The Bronx County Courthouse was listed on the National Register of Historic Places in 1983. Portions of the content on this web page were adapted from a copy of the original nomination document. 
Sited at the southern end of the Grand Concourse and just to the north of Franz Sigel Park, the Bronx County Courthouse, with its massive scale and monumental design, is a visually imposing civic structure. The freestanding building fills an entire block between 158th Street, 161st Street, the Grand Concourse and Walton Avenue and its four identical facades are all visible.
The Bronx County Courthouse is raised upon a rusticated granite podium, which enframes and elevates the building. Stairways lead to the vast balustraded terrace which surrounds the courthouse on all four sides. The simple silhouette of the building is broken only by the monumental hexastyle porticos which are centrally placed on each facade. The building is constructed of limestone and rises nine stories above its two mezzanines. The facades are divided vertically into three sections analogous to the sections of the classical column. Each is composed of a rusticated base, a shaft with vertical bands of windows, and a cornice. The spandrel panels between the windows are of copper and enhance the contrast between the smooth light limestone walls and the vertical strips of the fenestration. At the lower floors the copper panels are inlaid with nickel. The relief on all the spandrels is a stylized foliate ornament reminiscent of motifs used in the contemporary Art Deco style. The porticos, with their great fluted columns supporting massive, block-like entablatures, are simplified interpretations of classical forms. They are adorned with the seals of the city and the state of New York, carved in low relief, which flank inscriptions extolling the virtues of Administration of Justice, Government, Law and Order, and the Rights of Man. The doorways screened by the porticos have elaborate bronze and glass doors with eagles and winged hourglasses. The low relief frieze at cornice level is also adorned with eagles which alternate with foliate ornament.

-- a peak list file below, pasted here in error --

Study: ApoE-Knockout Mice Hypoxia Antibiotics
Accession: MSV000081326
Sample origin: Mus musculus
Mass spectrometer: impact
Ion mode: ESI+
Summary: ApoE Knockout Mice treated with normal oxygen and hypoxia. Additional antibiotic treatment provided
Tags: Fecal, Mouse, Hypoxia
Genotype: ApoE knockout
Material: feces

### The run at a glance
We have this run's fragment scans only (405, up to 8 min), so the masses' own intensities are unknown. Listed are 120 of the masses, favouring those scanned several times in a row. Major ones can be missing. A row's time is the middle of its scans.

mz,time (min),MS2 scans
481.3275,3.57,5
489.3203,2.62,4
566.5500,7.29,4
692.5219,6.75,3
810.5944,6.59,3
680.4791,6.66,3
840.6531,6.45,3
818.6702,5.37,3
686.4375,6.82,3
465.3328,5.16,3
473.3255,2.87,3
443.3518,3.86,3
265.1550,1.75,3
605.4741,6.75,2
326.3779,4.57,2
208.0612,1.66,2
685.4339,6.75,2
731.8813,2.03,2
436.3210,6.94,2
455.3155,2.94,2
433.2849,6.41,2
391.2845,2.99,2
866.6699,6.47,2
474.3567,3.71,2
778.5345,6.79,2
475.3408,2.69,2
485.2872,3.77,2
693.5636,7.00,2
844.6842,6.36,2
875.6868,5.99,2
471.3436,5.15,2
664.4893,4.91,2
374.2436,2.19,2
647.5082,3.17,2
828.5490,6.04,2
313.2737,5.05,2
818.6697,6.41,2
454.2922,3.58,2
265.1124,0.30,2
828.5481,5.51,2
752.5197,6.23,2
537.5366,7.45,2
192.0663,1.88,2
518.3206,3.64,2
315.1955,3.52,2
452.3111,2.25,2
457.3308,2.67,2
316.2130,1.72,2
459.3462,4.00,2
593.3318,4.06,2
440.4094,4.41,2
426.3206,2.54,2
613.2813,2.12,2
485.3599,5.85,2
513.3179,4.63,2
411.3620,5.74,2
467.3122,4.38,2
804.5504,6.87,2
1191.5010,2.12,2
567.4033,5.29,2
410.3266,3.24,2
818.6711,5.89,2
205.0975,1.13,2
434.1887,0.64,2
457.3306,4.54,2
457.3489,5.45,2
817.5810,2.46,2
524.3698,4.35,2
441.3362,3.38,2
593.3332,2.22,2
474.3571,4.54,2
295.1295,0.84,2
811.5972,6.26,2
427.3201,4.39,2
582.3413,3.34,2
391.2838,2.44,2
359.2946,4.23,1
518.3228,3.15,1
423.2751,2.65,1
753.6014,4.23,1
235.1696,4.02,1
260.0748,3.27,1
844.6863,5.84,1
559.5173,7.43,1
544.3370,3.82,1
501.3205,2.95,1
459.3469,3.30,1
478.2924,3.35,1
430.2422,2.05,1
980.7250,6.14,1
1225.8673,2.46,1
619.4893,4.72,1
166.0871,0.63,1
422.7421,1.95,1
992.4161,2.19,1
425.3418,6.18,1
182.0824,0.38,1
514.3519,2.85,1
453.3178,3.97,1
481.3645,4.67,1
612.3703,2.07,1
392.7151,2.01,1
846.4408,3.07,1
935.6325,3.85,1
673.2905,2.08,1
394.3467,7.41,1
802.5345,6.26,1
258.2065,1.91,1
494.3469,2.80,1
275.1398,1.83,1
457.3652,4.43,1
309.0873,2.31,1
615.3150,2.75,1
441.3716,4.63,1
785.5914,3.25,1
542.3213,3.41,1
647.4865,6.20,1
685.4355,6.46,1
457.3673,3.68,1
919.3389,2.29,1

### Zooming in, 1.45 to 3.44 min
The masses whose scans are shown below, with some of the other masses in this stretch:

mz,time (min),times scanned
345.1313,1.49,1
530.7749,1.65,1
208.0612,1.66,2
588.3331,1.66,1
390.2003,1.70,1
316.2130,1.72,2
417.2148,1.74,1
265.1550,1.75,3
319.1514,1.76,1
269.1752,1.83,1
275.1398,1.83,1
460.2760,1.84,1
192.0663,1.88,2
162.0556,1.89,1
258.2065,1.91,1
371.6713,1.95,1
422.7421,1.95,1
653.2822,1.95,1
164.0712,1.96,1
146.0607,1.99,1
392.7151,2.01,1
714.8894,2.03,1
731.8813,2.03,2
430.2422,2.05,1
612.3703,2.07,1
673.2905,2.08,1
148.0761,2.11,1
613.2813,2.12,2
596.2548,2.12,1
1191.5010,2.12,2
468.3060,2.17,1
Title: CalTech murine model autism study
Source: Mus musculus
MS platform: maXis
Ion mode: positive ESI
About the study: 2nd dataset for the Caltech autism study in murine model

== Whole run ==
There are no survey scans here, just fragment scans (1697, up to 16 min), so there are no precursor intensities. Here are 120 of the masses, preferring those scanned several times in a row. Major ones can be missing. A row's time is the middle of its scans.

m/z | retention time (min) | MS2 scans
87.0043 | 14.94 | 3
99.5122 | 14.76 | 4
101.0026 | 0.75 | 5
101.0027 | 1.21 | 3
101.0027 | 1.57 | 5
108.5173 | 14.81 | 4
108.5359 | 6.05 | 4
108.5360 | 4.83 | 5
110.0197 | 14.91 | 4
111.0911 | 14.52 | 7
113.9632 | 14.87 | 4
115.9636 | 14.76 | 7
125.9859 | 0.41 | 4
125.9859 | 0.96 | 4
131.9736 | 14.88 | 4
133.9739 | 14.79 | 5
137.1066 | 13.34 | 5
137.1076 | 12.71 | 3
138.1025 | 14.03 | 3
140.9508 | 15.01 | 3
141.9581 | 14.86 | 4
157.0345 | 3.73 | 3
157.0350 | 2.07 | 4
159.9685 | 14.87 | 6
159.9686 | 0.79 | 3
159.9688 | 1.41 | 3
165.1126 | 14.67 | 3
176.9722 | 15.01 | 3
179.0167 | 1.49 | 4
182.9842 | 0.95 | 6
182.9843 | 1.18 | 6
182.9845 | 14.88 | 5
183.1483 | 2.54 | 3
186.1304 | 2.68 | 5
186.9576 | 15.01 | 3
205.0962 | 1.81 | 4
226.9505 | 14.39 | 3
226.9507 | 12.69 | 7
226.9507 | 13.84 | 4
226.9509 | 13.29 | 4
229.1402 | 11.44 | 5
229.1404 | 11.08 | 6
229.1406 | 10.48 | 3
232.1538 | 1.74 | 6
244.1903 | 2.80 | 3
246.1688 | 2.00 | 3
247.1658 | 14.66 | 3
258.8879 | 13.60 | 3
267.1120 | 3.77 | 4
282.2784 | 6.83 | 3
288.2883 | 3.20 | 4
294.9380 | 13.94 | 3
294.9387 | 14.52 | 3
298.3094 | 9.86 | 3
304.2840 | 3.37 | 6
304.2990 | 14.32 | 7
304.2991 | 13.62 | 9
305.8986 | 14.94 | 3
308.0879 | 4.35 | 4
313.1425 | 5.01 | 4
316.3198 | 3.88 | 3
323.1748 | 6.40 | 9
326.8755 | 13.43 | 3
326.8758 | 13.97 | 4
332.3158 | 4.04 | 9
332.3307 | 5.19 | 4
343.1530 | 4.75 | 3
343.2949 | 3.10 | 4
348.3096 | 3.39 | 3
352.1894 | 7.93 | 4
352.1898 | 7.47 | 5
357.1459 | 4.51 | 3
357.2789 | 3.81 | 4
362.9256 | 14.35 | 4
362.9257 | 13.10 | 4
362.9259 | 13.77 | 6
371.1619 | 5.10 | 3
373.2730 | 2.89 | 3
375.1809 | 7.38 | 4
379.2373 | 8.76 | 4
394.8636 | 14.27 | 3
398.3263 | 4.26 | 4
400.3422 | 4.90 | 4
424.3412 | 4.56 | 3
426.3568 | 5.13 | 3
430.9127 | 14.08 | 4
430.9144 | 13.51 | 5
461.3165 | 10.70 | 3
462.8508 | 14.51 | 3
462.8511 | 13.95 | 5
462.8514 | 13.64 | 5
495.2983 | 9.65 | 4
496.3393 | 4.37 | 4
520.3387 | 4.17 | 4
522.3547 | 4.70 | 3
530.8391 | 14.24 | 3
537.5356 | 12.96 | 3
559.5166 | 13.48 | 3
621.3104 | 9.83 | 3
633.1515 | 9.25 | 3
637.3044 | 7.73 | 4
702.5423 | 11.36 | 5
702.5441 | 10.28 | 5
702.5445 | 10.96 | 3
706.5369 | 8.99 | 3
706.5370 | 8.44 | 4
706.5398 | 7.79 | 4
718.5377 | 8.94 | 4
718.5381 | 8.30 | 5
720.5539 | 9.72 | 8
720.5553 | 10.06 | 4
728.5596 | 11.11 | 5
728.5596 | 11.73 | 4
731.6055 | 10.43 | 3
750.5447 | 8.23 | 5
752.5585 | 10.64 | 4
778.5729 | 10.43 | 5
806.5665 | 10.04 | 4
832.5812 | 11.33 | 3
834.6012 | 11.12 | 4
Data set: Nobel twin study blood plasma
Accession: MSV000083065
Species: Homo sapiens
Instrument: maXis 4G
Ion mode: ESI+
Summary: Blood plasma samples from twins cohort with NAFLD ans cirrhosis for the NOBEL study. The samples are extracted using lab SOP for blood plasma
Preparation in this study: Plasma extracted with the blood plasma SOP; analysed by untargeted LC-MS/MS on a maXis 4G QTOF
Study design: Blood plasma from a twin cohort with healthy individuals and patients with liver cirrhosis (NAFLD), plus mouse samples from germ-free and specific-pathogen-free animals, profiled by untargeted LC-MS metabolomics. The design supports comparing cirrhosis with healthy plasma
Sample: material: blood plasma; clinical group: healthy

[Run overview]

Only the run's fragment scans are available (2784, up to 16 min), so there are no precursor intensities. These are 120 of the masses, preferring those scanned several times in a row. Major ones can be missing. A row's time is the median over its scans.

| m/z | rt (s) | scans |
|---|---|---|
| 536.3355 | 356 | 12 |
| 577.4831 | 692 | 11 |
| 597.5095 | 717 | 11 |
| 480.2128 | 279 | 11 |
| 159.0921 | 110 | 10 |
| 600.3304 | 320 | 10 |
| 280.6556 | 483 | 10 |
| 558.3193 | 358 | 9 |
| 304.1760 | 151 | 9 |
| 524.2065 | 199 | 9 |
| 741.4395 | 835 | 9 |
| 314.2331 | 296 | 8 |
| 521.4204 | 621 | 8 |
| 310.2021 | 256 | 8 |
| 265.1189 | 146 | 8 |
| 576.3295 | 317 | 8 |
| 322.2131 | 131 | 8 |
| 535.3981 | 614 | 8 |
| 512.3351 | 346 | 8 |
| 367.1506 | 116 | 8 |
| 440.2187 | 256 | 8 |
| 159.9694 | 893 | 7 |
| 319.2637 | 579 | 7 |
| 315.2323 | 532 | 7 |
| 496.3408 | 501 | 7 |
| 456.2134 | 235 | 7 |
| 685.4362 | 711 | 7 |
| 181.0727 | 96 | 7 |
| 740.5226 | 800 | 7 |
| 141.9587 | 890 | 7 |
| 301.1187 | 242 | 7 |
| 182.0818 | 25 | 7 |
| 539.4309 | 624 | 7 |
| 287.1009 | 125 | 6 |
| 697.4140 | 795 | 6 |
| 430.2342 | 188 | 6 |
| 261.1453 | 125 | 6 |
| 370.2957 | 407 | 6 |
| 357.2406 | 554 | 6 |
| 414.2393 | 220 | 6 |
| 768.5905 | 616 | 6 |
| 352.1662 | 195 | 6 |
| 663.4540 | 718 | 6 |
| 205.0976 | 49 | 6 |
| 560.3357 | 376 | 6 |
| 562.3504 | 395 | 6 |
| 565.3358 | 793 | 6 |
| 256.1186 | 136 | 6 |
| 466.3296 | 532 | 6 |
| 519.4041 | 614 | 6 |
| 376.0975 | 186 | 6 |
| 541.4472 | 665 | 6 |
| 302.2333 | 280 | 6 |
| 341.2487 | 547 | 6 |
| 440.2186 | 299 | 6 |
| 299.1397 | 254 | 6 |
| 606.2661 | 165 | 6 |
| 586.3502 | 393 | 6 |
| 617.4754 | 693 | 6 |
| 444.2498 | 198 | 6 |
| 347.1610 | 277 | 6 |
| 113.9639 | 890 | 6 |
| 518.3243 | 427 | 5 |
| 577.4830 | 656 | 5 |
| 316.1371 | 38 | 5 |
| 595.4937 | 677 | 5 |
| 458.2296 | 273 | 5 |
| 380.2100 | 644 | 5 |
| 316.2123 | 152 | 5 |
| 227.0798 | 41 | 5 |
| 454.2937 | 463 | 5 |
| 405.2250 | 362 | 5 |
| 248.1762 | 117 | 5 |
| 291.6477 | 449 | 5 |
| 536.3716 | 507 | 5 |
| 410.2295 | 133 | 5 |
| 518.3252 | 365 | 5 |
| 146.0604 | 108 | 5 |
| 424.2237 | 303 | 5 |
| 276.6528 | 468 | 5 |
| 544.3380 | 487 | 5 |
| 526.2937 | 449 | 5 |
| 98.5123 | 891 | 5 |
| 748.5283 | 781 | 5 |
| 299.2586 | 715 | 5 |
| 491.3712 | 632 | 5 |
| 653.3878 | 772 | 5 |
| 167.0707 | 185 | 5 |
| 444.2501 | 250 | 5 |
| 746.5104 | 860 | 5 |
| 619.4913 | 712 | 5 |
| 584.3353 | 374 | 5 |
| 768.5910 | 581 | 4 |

Above the rusticated base is a low relief frieze, divided into panels by windows, which encircles the entire building. It depicts, in classic style, the activities of the universal working man. Themes of agriculture, commerce, industry, religion and the arts as well as war and enslavement are all shown. Generalized scenes of plowing, harvesting, shepherding and the like contrast with specific historic allusions to the Revolutionary, Civil, Spanish American, and first world wars. The variety of subject matter is welded into a cohesive whole through the homogeneity of its classical style. A notable element of the composition is the convergence of figures at the corners of the building toward a single figure placed directly at each corner angle. Near the southeast corner, a seated figure displays an elevation drawing of the courthouse itself — labeled the "Bronx Unit Building."
Flanking each entry are two monumental freestanding groups of figures carved in pink marble. They rest on simple bases and are placed at the edges of the terrace. "The Song of Achievement" and "Progress" stand at the Grand Concourse side of the courthouse. At the 161st Street entrance are "Civic Government" and "The Majesty of Law;" at the Walton Avenue side are "Victory and Peace" and "Loyalty, Valor and Sacrifice," at the 158th Street side "Triumph of Government" and "Genius of Administration." The figures in all the groups are well over life size, carved in a classic style in very high relief and imbued with a sense of energy and strength.
In addition to courtrooms, this building contains jury rooms, court offices, the offices of the borough president, district attorney, sheriff, the corporation counsel and the Bronx County Bar Association.
An interior court provides light and air to the large center space on the main floor which presently houses the Bronx Museum of Arts. Other features of the interior public spaces include a vaulted and marble-paneled hallway which follows the periphery of the building. Each of the main entrances leads directly to separate banks of elevators for easy interior circulation. The grand terrace, which enframes the building on the exterior, serves functionally to enclose a lower level garage.